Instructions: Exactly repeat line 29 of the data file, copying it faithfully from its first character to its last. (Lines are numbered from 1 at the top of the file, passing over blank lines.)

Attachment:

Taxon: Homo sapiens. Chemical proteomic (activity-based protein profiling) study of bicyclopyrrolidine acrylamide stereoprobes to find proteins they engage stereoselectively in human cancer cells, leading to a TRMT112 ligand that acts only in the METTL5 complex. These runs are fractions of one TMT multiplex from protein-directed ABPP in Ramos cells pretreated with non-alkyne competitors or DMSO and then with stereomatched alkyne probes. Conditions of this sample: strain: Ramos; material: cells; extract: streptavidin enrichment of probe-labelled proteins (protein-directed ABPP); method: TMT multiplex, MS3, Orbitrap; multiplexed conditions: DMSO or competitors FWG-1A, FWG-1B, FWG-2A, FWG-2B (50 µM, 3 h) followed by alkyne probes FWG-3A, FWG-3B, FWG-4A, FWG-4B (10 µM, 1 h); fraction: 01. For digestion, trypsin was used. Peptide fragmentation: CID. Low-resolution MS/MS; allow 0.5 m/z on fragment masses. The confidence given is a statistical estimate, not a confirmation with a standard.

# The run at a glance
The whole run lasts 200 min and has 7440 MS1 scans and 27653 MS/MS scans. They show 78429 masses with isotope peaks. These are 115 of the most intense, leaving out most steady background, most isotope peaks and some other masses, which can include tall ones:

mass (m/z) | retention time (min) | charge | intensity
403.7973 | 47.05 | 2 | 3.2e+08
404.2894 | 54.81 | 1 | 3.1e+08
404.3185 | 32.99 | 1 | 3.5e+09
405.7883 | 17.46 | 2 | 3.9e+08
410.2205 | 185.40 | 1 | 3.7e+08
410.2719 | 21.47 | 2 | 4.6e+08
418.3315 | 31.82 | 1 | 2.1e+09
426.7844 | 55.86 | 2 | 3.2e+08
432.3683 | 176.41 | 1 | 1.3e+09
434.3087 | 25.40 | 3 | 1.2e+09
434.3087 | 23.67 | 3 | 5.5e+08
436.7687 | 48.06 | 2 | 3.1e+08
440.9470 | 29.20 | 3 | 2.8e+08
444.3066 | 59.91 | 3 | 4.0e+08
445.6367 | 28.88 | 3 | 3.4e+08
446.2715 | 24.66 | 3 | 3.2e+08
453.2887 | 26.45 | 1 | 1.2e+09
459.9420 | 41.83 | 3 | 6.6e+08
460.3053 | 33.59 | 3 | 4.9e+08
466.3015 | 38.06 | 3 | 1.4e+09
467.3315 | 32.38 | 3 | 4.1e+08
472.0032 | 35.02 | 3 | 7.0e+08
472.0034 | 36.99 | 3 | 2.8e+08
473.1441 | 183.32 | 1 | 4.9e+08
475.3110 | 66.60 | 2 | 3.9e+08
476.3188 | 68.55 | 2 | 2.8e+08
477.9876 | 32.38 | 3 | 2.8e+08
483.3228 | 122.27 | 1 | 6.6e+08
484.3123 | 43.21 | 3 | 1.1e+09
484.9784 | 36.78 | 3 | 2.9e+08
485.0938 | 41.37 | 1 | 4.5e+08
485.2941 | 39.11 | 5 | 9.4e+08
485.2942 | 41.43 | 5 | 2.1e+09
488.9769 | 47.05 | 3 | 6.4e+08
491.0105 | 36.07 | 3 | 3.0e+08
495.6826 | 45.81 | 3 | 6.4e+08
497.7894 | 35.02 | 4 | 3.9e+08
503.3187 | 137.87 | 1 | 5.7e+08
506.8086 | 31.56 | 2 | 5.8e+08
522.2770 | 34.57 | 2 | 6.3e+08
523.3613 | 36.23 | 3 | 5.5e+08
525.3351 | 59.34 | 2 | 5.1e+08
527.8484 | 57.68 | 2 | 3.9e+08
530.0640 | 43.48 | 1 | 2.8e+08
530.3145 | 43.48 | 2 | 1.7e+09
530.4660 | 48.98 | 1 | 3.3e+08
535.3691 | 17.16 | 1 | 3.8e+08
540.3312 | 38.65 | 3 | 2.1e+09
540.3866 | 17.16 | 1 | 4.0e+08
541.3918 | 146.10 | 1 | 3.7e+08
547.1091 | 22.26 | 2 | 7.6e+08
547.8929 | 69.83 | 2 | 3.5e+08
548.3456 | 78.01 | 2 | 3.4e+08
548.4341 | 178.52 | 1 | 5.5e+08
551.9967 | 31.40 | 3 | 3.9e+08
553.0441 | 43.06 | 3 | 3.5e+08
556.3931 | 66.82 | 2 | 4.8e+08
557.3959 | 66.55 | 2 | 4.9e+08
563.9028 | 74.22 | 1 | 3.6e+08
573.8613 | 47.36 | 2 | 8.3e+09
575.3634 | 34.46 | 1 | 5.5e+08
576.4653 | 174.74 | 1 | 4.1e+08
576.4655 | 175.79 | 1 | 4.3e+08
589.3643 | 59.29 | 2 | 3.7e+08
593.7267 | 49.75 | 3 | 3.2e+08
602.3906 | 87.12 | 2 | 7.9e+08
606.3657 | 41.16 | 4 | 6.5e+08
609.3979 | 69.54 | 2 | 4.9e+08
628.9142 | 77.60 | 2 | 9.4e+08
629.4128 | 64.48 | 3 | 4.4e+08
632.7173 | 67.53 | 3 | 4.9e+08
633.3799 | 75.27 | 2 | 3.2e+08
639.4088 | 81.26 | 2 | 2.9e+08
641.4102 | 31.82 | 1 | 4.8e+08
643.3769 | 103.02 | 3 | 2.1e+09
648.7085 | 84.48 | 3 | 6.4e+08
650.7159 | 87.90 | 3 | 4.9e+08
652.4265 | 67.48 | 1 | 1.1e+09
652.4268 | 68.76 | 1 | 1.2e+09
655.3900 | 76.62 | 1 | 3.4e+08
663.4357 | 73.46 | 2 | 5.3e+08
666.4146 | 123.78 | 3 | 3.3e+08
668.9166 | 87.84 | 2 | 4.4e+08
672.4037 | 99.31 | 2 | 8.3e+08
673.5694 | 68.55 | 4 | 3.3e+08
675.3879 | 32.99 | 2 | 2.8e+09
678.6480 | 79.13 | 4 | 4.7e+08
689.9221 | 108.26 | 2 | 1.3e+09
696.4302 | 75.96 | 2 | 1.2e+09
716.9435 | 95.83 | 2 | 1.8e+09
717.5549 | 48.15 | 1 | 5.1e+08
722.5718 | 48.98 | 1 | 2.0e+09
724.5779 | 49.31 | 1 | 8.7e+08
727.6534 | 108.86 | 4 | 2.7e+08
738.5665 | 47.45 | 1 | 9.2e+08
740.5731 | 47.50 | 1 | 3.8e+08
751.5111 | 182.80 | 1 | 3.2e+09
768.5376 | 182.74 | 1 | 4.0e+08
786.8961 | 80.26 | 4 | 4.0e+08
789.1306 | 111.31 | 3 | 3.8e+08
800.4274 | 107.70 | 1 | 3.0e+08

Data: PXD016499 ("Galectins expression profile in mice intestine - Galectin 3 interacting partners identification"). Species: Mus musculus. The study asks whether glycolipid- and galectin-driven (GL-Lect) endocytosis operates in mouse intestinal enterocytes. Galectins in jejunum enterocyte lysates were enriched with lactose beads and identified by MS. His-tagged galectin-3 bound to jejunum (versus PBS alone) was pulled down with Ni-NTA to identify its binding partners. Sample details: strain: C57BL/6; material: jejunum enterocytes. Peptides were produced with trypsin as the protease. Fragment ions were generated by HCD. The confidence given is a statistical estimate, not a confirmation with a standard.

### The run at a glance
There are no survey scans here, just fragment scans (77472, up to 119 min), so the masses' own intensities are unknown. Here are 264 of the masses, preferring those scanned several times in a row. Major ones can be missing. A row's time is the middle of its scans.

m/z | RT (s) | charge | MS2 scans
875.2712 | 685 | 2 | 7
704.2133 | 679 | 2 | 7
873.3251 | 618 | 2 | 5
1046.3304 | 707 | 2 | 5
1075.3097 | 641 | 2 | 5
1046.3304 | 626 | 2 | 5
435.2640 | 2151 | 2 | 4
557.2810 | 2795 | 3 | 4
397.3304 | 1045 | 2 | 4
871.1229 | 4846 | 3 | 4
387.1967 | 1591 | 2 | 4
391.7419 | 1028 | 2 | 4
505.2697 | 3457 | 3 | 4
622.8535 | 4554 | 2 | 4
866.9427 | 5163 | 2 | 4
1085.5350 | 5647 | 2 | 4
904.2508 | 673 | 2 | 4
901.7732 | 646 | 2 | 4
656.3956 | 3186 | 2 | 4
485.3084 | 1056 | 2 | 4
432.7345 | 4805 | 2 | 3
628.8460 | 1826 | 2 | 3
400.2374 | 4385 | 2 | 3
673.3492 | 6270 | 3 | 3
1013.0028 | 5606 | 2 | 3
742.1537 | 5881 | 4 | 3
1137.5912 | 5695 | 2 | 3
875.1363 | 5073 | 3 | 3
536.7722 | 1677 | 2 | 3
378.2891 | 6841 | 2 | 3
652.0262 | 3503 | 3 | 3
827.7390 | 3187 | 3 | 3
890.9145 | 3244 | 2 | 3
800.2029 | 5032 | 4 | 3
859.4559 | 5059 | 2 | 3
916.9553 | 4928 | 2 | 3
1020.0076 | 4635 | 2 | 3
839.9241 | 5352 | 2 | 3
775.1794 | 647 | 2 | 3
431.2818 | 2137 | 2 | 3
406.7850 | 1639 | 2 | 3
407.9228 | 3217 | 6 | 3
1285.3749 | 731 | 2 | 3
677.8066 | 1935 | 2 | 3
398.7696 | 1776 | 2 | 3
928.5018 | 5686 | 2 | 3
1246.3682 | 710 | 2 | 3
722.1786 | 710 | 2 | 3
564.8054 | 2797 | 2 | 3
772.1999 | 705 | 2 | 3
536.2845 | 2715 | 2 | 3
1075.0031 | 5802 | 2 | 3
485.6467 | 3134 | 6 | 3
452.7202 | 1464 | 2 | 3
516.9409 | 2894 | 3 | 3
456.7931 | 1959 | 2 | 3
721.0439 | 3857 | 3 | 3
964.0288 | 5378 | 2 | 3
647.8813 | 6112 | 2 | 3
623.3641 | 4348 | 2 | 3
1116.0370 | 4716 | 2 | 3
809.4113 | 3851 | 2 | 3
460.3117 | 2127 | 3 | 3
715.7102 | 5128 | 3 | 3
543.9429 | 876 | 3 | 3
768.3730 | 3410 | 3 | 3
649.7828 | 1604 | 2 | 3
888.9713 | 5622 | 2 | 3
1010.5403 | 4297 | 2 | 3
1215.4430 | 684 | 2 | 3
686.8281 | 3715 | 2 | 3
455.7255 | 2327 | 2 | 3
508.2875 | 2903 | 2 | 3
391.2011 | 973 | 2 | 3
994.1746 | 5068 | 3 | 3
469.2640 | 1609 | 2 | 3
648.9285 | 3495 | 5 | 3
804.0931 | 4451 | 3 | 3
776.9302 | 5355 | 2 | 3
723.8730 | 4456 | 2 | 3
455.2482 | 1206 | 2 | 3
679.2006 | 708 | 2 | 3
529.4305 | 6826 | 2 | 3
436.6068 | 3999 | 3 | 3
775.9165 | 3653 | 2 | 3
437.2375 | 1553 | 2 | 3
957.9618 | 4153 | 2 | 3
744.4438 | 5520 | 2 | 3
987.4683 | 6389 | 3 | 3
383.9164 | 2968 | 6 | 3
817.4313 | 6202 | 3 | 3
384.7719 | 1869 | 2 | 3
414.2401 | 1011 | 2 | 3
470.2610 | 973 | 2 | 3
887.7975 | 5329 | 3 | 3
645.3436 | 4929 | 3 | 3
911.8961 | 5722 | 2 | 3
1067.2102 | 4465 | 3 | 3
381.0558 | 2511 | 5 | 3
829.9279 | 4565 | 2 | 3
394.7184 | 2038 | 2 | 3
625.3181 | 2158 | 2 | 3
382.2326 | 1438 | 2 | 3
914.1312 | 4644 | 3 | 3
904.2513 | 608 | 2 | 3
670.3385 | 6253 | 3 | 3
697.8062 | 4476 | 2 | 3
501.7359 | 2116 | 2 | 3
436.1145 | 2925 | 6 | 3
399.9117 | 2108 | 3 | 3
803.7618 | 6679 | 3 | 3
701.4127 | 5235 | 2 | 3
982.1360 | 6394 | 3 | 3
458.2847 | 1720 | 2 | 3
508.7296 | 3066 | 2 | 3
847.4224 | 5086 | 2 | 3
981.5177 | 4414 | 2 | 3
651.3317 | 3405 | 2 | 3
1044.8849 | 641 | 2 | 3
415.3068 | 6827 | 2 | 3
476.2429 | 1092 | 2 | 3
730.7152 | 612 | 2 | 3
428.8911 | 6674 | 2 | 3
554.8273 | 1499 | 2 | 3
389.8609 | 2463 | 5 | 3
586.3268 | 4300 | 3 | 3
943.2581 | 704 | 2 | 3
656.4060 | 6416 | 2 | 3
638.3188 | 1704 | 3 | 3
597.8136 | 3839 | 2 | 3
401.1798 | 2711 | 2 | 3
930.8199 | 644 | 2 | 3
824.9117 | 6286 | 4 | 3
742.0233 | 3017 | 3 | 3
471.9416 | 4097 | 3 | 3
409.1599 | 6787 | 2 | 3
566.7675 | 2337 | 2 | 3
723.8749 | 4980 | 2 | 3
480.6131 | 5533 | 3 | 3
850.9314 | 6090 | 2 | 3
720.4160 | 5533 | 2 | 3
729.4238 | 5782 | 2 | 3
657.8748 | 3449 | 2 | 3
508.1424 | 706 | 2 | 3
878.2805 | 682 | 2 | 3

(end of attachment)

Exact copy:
475.3110 | 66.60 | 2 | 3.9e+08